In recent months, negotiators for both the United States and the United Kingdom have signaled their desire to lower agricultural trade barriers. These developments haven’t been limited to words; each side has also demonstrated political commitment to trade liberalization. After more than 20 years of banning British beef from US markets, the first shipments of beef departed the United Kingdom for the United States on September 30, 2020, marking a historic moment for UK farmers and food producers. Prime Minister Boris Johnson, long a vocal critic of anti-genetic-modification rules, stated in his first speech as prime minister, “Let’s start now to liberate the UK’s extraordinary bioscience sector from anti-genetic modification rules and let’s develop the blight-resistant crops that will feed the world.” US negotiators should work with their UK counterparts to ensure market access for US-grown genetically modified products.

Regulatory Equivalence: A mutually Beneficial Path Forward

In the ongoing negotiations, the US and UK trade negotiators should build upon such common ground to embrace an internationally accepted approach to risk assessment, particularly regarding sanitary and phytosanitary measures, as laid out by the Office of the US Trade Representative in its 2019 negotiating objectives. In attempting to address the issue, the British government has reportedly considered imposing a “dual” or “conditional” tariff system, whereby imports would only qualify for lower tariffs if they meet certain standards. However, the imposition of a dual tariff system would be rightly viewed as a protectionist trade measure. Instead, both sides should adopt a cooperative approach to establishing regulatory equivalence through consultation and multinational agreements.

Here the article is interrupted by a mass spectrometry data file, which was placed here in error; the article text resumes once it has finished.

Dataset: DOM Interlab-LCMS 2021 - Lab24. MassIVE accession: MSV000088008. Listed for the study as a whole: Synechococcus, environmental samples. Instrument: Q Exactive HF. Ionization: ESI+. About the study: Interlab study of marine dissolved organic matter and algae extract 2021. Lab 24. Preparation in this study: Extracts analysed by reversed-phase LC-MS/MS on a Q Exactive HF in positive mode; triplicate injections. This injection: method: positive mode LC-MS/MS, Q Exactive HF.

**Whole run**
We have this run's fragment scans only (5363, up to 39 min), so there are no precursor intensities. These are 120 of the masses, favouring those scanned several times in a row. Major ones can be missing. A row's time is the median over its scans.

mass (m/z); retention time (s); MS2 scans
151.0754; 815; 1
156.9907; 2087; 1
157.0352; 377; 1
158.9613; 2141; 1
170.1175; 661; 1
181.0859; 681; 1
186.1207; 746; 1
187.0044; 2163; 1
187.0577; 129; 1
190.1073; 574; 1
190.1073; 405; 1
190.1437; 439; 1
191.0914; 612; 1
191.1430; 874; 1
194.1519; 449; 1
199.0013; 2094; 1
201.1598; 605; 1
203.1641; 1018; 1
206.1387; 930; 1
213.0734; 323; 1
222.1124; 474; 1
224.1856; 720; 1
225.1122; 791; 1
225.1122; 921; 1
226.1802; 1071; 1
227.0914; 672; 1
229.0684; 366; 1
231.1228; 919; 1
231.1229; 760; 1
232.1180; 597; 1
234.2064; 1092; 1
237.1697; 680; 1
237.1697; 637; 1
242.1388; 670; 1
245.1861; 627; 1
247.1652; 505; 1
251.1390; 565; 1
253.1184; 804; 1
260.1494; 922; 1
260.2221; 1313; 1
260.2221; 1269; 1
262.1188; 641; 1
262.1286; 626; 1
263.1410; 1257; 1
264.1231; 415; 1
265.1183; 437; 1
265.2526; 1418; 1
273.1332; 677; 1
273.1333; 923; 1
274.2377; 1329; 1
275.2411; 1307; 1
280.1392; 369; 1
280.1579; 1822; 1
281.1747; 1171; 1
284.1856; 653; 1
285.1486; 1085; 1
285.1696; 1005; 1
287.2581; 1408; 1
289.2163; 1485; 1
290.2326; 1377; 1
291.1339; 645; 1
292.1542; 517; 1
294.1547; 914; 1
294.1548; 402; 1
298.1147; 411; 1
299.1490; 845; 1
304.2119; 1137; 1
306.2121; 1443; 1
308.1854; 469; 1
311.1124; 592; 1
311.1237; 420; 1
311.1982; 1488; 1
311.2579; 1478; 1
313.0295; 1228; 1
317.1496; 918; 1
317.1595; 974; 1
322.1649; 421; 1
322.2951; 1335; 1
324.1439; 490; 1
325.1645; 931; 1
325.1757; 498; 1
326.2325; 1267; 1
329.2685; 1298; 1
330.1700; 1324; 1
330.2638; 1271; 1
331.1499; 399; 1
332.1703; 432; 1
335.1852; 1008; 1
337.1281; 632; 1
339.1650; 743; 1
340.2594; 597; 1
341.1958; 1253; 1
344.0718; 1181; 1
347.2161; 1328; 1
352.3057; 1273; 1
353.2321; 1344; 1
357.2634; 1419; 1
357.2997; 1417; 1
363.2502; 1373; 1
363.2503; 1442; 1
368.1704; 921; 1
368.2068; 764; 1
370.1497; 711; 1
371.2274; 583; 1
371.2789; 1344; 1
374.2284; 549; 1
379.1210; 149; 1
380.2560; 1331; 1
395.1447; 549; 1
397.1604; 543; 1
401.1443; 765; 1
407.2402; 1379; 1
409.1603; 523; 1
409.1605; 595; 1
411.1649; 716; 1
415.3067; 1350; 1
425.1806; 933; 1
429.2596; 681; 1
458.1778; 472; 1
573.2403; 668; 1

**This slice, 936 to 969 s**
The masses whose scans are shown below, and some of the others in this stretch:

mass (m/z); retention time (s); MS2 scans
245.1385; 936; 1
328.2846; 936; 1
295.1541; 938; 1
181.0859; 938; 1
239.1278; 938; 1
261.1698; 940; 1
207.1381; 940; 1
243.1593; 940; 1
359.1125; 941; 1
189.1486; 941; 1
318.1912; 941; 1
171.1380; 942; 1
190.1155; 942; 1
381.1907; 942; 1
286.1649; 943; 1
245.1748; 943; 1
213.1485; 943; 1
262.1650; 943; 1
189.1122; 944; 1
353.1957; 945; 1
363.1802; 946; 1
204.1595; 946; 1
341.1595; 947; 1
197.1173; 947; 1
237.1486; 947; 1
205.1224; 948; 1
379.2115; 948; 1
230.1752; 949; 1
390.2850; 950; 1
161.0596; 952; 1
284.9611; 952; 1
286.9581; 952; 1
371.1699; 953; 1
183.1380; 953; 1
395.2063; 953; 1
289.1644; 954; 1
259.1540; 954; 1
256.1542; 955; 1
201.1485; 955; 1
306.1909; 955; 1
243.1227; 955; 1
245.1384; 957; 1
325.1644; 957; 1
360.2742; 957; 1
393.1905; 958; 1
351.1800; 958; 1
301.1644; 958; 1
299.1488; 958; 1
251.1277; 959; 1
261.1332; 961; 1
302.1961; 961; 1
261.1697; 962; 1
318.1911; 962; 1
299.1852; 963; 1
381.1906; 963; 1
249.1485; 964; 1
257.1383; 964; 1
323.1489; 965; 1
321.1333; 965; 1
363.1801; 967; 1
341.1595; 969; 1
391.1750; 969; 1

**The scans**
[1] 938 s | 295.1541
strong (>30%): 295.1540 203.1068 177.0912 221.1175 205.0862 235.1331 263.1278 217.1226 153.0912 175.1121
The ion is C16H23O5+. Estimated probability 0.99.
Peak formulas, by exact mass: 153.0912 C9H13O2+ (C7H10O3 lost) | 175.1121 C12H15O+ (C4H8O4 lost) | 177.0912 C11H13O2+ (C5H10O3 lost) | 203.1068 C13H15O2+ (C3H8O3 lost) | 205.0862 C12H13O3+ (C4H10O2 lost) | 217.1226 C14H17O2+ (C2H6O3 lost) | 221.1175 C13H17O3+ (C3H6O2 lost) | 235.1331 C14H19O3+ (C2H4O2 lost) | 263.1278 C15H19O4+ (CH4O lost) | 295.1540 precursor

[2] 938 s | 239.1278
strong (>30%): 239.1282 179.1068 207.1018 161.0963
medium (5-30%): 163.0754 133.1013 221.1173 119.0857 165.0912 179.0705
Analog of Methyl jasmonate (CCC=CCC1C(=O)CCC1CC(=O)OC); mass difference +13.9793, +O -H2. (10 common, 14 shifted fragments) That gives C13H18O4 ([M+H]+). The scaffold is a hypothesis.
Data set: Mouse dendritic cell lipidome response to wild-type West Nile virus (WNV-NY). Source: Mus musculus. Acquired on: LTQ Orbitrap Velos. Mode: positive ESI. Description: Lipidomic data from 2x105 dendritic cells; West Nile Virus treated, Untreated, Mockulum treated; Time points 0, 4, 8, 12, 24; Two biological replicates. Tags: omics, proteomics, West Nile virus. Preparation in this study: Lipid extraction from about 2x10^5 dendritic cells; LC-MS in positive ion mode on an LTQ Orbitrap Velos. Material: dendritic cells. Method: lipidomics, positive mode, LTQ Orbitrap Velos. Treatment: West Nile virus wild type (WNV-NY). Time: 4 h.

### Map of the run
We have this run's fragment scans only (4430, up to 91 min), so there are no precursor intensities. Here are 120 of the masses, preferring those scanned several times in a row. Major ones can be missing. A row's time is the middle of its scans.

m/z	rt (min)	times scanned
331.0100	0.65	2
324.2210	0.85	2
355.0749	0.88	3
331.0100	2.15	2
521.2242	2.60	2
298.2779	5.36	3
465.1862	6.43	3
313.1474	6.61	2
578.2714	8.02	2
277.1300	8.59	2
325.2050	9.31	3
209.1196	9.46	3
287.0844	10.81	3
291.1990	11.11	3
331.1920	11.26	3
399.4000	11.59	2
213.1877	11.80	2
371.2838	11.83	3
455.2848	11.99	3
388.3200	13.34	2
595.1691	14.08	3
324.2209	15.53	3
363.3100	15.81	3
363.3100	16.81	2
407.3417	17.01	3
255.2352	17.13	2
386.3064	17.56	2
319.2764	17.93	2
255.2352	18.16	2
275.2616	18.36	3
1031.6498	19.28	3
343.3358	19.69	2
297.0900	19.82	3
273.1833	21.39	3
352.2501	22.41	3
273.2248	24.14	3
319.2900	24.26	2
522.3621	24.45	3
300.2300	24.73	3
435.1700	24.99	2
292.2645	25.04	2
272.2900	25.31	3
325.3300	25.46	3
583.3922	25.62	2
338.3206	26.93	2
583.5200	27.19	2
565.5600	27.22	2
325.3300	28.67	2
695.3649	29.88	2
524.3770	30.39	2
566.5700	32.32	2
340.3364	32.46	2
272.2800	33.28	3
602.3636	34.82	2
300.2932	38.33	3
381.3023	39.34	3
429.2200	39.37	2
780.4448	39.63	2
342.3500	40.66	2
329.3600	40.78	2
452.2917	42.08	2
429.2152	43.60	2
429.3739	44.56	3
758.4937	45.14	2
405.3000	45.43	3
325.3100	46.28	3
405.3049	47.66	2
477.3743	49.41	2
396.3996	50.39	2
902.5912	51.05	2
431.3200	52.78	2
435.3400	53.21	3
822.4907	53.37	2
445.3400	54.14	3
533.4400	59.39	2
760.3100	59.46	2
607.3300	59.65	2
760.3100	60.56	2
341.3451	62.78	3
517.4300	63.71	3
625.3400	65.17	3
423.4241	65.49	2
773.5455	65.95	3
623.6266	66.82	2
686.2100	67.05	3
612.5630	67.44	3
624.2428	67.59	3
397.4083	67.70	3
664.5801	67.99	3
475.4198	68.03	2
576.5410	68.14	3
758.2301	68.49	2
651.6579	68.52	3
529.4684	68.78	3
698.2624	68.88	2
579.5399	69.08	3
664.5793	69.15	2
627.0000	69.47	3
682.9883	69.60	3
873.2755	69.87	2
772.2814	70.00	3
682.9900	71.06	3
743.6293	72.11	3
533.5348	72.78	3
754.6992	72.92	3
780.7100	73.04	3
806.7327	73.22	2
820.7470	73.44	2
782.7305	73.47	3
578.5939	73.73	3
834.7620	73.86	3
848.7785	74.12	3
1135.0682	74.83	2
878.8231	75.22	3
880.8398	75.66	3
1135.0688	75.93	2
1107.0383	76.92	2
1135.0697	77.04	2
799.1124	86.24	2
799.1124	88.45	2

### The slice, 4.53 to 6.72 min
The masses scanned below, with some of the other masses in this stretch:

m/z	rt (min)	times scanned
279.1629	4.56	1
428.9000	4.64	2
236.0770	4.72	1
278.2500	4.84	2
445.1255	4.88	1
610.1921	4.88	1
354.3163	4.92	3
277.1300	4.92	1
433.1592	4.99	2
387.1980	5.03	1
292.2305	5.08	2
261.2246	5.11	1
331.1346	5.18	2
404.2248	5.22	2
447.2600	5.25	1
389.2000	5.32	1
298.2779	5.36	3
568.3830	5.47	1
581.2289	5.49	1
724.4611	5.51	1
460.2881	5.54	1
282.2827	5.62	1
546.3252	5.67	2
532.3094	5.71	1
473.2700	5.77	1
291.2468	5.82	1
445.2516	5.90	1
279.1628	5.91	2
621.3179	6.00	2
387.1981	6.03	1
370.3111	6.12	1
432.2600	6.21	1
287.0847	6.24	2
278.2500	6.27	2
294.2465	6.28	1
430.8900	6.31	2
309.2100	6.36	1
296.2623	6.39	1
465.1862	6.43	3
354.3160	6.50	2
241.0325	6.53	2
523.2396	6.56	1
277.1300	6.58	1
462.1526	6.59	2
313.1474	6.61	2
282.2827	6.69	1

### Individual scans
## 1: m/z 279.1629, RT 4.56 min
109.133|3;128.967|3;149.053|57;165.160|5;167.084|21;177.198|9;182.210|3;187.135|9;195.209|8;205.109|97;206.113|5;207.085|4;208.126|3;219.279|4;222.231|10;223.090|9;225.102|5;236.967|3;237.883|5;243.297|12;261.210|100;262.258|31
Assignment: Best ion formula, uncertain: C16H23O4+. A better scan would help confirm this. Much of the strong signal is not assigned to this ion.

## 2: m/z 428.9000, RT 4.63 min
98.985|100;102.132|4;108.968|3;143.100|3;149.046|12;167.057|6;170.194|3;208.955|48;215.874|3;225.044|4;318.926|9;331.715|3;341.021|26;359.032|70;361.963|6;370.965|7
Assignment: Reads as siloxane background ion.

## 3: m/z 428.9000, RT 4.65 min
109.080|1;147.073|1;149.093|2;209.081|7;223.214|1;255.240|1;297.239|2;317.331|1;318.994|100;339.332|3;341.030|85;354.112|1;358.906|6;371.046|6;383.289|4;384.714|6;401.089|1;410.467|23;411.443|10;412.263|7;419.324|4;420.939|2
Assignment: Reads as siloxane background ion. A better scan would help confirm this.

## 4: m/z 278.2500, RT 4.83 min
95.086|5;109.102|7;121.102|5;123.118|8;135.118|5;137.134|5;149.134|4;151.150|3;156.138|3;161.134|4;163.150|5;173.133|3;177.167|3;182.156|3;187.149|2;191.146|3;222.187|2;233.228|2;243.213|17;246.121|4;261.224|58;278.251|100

There is already broad equivalence in high standards of safety, quality, and animal welfare conditions, and the two negotiating countries should look to advance approaches for establishing equivalence of existing regulations in both jurisdictions. The key objectives of trade negotiations should be removing tariff and nontariff barriers and increasing market access for the mutual benefit of all involved.

Similar tariff and regulatory issues that are on the table in the US-UK negotiations have been successfully addressed in existing free trade agreements between the United States and such trading partners as Australia, Canada, and South Korea. Each of those agreements eliminated most if not all agricultural tariffs while committing each party to address only genuine health and safety concerns through its regulations.

In the US-South Korea agreement, for example, tariffs fell to zero either immediately or after a phase-in period for corn, pork, nuts, beef, and poultry. As a result of the tariff reductions and fine tuning of regulations, US producers exported $2.50 billion in meat and poultry to South Korea in 2019, compared to a paltry $7.64 million to the United Kingdom, and $302 million in dairy products and eggs, compared to $10.3 million to the United Kingdom. In total, South Korea imported more than four times the value of US farm products ($8.13 billion) in 2019 than the United Kingdom ($1.93 billion), even though South Korea’s population, economy, and total trade with the United States are smaller than the United Kingdom’s.

An ambitious and comprehensive free trade agreement between the United States and the United Kingdom would unleash trade in agricultural products. The net welfare gain for both countries would be positive and significant; the major beneficiaries of a free trade agreement between the two nations would likely be UK consumers, through lower prices, and US producers, through increased agricultural exports.